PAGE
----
From a tactical perspective, Ludendorff's biggest mistake in my opinion was Operation Michael. Strategically, he should have sought to end the war on favorable terms, rather than trying to win an all or nothing absolute victory.
1918 actually began quite promisingly for the central powers.
And given Ludendorff's goal to bring the war to an end... and that he had the initiative in 1918, the question became what to do.
The Western Front was the main front, a victory would end the war in Germany's favor. (High risk, high reward) But there were a lot of entente forces there and the reinforcement barely gave the Germans a numerical edge. Besides, the Germans were in the heavily fortified Hindenburg line. And there was no reason to believe Germany couldn't hold the allies there in another year of defense. As it unfolded, Michael's biggest problem was it was unfocused, without a specific strategic goal.
A Michael scale offensive in the Italian front in 1918 was another possibility. The problem is that Italy is a large and mountainous country, and in theory the entente could have just retreated south and absorbed the blows and, therefore, tied down the fresh forces.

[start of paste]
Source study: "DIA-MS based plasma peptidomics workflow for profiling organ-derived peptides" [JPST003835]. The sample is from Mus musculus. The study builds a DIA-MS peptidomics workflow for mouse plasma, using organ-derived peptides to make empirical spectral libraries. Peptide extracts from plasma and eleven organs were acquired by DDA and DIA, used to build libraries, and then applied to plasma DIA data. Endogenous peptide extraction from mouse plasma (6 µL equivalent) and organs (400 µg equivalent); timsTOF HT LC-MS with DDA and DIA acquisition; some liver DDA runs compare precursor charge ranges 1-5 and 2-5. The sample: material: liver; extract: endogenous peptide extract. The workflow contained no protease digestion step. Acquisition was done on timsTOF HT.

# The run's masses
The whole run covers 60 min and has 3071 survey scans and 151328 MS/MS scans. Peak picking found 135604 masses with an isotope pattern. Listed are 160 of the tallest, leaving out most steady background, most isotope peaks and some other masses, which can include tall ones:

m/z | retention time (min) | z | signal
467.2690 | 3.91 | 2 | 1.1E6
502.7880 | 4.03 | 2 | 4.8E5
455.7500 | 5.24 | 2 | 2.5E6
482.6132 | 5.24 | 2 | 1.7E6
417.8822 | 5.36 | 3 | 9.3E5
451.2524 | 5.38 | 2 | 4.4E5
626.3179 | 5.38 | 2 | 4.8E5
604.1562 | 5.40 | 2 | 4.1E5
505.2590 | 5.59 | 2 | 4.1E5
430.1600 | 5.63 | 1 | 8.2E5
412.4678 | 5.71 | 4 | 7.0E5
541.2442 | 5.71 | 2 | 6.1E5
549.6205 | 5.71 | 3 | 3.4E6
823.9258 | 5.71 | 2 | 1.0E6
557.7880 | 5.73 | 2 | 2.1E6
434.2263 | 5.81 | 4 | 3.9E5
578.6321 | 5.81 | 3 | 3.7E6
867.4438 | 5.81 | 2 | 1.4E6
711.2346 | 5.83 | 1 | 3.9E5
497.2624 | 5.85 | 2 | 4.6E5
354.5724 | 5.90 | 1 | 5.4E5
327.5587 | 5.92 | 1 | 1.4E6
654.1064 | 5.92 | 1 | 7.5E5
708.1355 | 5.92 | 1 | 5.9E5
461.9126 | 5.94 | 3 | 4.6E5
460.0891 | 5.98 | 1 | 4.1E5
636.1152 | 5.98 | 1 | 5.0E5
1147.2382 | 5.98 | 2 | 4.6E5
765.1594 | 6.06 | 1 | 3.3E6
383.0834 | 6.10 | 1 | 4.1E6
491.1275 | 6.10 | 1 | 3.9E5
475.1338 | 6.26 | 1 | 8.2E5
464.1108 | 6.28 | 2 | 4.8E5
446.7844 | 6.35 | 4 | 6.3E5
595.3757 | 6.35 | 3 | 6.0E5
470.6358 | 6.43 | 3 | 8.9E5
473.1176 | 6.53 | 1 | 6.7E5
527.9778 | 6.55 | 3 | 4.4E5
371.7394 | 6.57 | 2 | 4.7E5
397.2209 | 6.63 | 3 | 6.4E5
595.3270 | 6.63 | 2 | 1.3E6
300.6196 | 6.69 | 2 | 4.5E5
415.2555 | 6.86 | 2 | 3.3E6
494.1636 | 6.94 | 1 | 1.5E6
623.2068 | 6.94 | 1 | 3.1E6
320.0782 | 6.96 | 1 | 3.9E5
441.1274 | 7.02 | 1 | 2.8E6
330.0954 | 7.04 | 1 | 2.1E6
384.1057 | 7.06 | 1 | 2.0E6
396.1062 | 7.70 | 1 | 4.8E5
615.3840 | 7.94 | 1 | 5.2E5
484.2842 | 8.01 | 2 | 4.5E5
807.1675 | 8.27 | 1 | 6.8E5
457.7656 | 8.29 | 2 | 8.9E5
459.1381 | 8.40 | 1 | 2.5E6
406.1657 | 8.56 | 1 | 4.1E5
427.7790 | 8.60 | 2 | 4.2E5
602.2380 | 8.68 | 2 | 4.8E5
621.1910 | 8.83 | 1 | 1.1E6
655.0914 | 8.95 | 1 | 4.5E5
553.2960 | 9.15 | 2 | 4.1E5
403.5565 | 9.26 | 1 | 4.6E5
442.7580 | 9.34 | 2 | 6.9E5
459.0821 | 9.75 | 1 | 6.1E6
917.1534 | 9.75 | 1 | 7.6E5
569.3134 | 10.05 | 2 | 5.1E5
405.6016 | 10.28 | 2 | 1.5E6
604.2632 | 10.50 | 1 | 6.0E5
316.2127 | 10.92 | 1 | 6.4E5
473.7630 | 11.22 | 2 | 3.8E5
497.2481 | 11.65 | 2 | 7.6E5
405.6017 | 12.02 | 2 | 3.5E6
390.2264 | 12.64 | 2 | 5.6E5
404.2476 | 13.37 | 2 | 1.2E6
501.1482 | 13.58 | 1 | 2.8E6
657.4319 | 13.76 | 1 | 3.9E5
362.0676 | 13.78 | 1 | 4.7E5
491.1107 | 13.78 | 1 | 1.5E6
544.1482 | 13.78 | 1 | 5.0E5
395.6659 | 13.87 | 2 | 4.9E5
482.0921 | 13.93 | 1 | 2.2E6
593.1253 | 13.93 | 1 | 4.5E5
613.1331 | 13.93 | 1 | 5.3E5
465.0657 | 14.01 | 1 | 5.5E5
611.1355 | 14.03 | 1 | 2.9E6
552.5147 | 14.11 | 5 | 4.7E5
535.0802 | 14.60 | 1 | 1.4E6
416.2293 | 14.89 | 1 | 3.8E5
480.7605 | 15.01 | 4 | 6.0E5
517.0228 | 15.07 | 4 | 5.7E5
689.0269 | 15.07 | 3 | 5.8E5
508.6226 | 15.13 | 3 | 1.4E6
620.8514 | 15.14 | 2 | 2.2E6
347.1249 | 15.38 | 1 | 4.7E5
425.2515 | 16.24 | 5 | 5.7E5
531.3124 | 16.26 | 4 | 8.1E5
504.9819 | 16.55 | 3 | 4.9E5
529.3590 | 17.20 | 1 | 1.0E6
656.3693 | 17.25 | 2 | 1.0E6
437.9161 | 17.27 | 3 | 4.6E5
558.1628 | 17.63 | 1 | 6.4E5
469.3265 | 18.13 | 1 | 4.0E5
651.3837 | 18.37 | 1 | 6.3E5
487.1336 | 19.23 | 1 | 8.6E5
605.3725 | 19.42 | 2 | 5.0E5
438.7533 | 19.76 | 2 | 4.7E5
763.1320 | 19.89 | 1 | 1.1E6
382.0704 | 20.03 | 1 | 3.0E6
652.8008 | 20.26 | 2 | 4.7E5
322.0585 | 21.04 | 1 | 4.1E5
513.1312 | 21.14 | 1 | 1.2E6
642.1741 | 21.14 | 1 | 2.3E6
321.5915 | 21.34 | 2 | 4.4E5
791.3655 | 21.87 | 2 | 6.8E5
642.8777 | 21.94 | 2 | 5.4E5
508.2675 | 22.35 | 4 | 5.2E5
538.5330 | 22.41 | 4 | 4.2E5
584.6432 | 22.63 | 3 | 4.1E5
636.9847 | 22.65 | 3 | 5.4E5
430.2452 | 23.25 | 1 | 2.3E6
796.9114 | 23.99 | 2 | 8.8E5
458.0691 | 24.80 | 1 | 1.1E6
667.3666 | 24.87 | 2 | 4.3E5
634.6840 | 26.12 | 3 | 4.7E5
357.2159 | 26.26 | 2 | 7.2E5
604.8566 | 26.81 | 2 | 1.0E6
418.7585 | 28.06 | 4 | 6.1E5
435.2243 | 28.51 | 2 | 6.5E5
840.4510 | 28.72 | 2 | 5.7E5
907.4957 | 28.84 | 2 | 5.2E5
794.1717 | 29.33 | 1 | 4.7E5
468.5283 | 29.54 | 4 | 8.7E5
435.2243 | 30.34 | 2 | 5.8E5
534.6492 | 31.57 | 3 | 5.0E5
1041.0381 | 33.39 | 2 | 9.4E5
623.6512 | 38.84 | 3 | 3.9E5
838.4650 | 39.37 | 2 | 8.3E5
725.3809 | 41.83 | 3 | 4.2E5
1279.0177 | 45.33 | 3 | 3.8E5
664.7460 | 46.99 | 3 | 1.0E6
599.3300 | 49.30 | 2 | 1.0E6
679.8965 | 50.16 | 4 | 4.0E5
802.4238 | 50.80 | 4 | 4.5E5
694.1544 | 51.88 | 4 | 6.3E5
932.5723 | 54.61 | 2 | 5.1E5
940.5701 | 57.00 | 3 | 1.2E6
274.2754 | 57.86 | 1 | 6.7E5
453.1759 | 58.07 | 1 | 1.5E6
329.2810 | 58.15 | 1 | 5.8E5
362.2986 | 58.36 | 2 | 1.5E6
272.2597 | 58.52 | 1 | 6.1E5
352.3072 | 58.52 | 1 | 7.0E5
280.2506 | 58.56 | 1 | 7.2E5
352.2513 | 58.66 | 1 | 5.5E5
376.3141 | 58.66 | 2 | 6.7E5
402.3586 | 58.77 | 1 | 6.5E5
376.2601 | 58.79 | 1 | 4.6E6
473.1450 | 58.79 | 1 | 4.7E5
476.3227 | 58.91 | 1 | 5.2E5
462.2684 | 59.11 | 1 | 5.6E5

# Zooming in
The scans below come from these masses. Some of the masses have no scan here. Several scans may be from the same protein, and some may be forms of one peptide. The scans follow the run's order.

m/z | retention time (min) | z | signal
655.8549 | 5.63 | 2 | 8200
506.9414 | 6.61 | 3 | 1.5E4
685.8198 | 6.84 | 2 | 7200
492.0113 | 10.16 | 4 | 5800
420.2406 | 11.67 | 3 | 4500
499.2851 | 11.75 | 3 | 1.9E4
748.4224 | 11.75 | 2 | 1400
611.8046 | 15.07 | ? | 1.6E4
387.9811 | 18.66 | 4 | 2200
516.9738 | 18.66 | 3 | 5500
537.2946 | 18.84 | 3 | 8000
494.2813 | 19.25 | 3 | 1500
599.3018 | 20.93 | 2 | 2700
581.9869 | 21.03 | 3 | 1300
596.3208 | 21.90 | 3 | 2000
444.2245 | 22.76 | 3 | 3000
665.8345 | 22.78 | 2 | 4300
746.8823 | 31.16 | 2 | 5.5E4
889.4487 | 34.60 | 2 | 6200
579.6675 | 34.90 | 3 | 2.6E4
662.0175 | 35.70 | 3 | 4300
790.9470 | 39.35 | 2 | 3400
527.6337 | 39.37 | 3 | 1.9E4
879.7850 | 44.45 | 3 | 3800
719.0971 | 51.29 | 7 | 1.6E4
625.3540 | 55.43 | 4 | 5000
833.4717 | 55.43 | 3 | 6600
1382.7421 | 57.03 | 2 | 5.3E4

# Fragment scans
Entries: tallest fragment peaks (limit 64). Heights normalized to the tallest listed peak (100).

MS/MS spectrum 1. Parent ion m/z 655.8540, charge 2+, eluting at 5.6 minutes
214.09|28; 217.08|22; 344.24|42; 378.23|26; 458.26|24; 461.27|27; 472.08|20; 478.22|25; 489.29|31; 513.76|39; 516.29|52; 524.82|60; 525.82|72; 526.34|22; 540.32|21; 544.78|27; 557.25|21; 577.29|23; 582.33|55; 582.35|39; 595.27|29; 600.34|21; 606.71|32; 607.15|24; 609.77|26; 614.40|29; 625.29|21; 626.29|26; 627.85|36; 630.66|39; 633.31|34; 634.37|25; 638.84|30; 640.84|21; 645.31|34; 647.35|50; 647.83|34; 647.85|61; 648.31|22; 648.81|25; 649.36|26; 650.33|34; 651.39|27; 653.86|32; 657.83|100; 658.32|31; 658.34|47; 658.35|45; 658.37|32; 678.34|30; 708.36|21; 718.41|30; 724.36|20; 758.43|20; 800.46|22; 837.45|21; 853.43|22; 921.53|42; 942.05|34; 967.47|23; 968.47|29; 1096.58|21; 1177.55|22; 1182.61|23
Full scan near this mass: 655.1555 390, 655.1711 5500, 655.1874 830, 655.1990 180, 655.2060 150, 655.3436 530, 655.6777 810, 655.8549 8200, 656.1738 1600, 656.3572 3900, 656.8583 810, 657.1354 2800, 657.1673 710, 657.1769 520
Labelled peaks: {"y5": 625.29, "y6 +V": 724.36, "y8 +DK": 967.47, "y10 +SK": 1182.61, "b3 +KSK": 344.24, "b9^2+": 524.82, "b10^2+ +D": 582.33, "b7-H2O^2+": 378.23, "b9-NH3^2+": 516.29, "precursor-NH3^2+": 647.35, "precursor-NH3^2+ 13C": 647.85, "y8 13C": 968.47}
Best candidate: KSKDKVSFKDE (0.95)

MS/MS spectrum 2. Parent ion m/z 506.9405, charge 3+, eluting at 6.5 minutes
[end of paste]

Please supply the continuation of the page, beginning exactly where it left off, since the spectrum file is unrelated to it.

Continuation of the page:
A Michael scale offensive in the Macedonia front in early 1918 would have made the most sense. A victory there could have stabilized the Bulgarian regime. It was also a relatively thinly manned secondary front that was far from entente's supply lines. 500,000, or even 250,000 extra German troops could have given central powers a crushing advantage. if that front could be eliminated all together, it could have yielded massive bounties in equipment and men, and it would have freed up a lot of men for action else where.
So from a strategic perspective, it was Ludendorff's mistake to try to end the war in an all of nothing gamble in 1918. He should have small-balled the entente. Won in Macedonia. Then worked with the Turks to take the Suez.
Sure the Americans would have arrived in great numbers. But that would be a problem for 1919 ...